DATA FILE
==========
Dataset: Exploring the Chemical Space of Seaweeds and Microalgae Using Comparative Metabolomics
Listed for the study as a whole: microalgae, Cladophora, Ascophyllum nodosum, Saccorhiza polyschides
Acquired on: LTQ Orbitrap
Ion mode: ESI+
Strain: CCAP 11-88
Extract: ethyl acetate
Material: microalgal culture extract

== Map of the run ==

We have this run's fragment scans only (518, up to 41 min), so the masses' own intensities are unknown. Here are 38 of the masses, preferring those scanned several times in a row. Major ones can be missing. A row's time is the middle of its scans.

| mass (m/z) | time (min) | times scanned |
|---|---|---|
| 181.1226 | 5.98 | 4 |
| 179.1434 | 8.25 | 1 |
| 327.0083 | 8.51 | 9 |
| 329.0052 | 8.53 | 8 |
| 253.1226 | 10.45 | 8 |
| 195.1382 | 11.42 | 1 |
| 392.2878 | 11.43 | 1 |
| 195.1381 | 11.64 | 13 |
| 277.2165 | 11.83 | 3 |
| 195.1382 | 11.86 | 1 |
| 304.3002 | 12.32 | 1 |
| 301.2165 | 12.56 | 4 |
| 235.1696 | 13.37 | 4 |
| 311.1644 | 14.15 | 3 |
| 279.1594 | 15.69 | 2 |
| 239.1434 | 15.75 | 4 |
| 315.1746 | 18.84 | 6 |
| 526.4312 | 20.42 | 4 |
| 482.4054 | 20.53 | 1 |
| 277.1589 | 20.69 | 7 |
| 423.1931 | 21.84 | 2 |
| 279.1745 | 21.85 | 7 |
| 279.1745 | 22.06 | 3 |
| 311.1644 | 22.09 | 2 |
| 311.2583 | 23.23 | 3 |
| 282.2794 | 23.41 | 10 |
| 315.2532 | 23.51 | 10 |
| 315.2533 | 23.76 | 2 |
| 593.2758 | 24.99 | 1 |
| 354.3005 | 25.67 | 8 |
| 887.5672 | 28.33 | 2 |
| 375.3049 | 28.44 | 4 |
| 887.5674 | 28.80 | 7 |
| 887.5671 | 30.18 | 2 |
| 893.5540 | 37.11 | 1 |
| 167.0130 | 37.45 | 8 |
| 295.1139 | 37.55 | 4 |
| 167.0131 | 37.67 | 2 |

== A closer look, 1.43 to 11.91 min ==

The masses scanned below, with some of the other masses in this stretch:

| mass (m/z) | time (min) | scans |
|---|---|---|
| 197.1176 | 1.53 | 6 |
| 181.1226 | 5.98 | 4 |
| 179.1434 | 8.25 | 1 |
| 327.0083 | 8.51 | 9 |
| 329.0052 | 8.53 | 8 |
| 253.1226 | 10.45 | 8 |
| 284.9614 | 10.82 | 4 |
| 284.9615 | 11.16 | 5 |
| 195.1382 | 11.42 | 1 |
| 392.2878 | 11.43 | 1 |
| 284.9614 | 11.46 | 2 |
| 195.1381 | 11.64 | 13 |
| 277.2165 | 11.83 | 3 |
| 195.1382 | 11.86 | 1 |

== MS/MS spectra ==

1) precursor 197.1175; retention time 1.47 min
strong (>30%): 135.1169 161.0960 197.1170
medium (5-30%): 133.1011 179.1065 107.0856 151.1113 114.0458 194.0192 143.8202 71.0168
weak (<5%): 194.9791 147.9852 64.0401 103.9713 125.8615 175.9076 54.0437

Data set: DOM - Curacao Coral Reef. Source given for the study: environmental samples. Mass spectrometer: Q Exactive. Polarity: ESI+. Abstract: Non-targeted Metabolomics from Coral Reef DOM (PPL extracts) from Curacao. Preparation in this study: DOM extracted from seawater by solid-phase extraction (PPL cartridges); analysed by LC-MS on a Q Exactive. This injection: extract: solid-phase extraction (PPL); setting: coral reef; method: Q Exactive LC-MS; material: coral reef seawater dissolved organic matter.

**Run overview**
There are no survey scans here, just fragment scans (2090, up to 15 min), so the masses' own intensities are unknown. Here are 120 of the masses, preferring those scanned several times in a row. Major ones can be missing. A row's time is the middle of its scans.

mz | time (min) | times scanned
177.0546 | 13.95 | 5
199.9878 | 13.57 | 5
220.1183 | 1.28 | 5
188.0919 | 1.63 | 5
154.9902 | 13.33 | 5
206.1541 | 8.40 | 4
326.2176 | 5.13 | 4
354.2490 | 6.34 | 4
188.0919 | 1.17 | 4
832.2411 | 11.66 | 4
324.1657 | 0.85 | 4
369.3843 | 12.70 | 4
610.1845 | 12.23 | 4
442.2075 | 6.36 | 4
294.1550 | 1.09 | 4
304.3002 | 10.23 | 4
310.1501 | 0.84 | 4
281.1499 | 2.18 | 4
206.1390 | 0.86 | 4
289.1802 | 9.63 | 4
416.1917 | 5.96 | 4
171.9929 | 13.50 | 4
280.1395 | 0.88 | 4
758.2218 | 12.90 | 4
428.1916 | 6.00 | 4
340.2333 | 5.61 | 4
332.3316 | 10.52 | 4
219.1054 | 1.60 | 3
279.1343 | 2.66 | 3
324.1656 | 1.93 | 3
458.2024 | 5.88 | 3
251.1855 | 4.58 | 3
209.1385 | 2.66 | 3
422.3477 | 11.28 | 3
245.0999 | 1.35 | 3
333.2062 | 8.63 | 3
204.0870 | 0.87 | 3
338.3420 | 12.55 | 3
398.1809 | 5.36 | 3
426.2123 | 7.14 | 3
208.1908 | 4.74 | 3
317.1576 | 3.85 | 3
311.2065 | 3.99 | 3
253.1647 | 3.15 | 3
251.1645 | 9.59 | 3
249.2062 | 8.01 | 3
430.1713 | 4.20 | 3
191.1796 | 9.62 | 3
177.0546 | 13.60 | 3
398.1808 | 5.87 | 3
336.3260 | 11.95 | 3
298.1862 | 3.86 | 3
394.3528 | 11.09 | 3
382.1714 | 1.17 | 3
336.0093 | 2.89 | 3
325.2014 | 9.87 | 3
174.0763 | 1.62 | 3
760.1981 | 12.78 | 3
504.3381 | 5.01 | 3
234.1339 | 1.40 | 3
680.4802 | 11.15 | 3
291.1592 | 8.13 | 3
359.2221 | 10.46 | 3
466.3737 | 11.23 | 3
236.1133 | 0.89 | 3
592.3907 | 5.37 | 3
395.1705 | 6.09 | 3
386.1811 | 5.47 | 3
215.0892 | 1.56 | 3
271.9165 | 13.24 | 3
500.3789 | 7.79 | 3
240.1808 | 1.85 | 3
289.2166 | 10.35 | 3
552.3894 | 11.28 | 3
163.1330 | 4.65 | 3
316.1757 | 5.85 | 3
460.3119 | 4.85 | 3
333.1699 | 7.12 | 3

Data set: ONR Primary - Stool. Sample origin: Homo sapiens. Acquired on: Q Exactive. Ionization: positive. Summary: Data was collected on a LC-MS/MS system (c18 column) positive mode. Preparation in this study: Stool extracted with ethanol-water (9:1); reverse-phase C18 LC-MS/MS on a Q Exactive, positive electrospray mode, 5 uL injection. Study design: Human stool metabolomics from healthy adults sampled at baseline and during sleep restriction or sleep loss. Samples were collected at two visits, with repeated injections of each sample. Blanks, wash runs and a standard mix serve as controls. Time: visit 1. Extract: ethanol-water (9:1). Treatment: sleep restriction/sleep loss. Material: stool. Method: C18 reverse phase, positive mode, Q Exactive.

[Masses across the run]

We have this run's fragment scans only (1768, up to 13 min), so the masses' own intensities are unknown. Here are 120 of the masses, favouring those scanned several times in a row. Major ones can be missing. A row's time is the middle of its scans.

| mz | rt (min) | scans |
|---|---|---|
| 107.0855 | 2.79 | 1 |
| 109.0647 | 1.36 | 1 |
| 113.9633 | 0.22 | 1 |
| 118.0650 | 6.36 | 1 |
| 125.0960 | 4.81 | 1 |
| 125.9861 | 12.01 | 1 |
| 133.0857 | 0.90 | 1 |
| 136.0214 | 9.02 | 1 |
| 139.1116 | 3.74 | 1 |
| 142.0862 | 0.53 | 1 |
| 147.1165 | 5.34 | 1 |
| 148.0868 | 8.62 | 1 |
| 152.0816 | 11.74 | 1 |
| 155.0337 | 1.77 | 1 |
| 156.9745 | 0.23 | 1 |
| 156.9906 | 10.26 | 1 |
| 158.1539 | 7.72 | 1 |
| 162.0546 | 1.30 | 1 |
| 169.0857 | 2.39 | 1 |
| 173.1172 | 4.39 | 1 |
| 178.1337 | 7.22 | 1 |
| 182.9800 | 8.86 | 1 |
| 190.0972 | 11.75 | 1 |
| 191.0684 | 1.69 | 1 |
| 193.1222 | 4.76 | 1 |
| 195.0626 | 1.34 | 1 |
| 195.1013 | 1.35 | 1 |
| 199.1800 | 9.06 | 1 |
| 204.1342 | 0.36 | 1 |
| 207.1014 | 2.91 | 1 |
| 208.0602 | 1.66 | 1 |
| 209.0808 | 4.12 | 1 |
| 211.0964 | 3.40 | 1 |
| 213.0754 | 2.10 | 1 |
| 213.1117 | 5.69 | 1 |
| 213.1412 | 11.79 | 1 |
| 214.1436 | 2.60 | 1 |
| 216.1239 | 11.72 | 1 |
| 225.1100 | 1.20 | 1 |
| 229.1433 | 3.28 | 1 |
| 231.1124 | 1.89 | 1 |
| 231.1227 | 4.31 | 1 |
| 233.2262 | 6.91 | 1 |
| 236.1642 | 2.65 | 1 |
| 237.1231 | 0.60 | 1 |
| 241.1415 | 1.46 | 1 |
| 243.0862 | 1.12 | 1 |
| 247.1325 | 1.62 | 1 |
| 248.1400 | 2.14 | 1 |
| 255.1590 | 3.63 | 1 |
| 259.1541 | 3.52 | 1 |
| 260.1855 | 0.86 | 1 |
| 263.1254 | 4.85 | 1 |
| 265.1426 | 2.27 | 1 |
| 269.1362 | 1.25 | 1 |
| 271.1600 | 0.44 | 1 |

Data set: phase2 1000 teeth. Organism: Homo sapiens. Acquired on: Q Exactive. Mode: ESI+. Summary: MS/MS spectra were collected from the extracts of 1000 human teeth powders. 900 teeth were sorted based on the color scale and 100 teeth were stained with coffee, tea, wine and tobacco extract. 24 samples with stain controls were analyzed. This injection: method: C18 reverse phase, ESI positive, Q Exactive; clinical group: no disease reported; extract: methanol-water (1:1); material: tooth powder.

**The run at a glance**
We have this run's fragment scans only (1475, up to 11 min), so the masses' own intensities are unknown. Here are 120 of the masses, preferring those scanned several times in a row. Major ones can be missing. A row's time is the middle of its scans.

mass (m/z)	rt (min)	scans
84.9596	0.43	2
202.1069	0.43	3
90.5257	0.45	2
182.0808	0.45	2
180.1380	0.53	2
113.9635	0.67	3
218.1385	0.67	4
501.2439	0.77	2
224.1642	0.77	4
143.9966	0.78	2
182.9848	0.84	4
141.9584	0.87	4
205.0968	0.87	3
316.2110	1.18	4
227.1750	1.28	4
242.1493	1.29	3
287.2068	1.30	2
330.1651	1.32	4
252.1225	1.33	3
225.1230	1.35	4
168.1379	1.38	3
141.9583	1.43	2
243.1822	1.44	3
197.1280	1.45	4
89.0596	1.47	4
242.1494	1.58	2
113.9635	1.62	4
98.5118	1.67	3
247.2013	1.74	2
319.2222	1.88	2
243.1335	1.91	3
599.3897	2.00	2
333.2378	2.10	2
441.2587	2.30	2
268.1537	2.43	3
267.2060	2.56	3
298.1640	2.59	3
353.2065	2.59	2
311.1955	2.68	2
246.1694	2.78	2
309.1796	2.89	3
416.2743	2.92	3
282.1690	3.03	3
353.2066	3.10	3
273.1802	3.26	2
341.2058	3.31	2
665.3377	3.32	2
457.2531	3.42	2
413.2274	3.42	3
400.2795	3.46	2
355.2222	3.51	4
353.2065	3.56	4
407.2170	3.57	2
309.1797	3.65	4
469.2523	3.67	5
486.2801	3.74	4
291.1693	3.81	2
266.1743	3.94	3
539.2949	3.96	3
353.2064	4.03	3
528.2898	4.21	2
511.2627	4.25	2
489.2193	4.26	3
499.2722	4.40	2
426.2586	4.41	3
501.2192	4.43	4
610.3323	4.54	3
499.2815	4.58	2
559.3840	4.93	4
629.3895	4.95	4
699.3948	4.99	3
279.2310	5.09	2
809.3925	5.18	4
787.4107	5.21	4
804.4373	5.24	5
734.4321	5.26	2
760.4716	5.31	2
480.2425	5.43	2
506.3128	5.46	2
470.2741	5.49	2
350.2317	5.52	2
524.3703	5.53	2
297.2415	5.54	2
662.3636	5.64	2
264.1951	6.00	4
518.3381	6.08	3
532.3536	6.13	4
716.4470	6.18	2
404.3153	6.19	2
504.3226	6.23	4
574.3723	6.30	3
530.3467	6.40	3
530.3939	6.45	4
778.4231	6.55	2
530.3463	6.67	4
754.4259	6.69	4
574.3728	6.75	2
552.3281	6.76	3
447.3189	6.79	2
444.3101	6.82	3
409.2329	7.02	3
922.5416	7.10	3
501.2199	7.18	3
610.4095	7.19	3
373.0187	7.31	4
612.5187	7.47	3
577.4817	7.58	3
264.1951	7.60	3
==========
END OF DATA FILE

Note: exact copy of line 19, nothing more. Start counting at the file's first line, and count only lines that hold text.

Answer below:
| 195.1381 | 11.64 | 13 |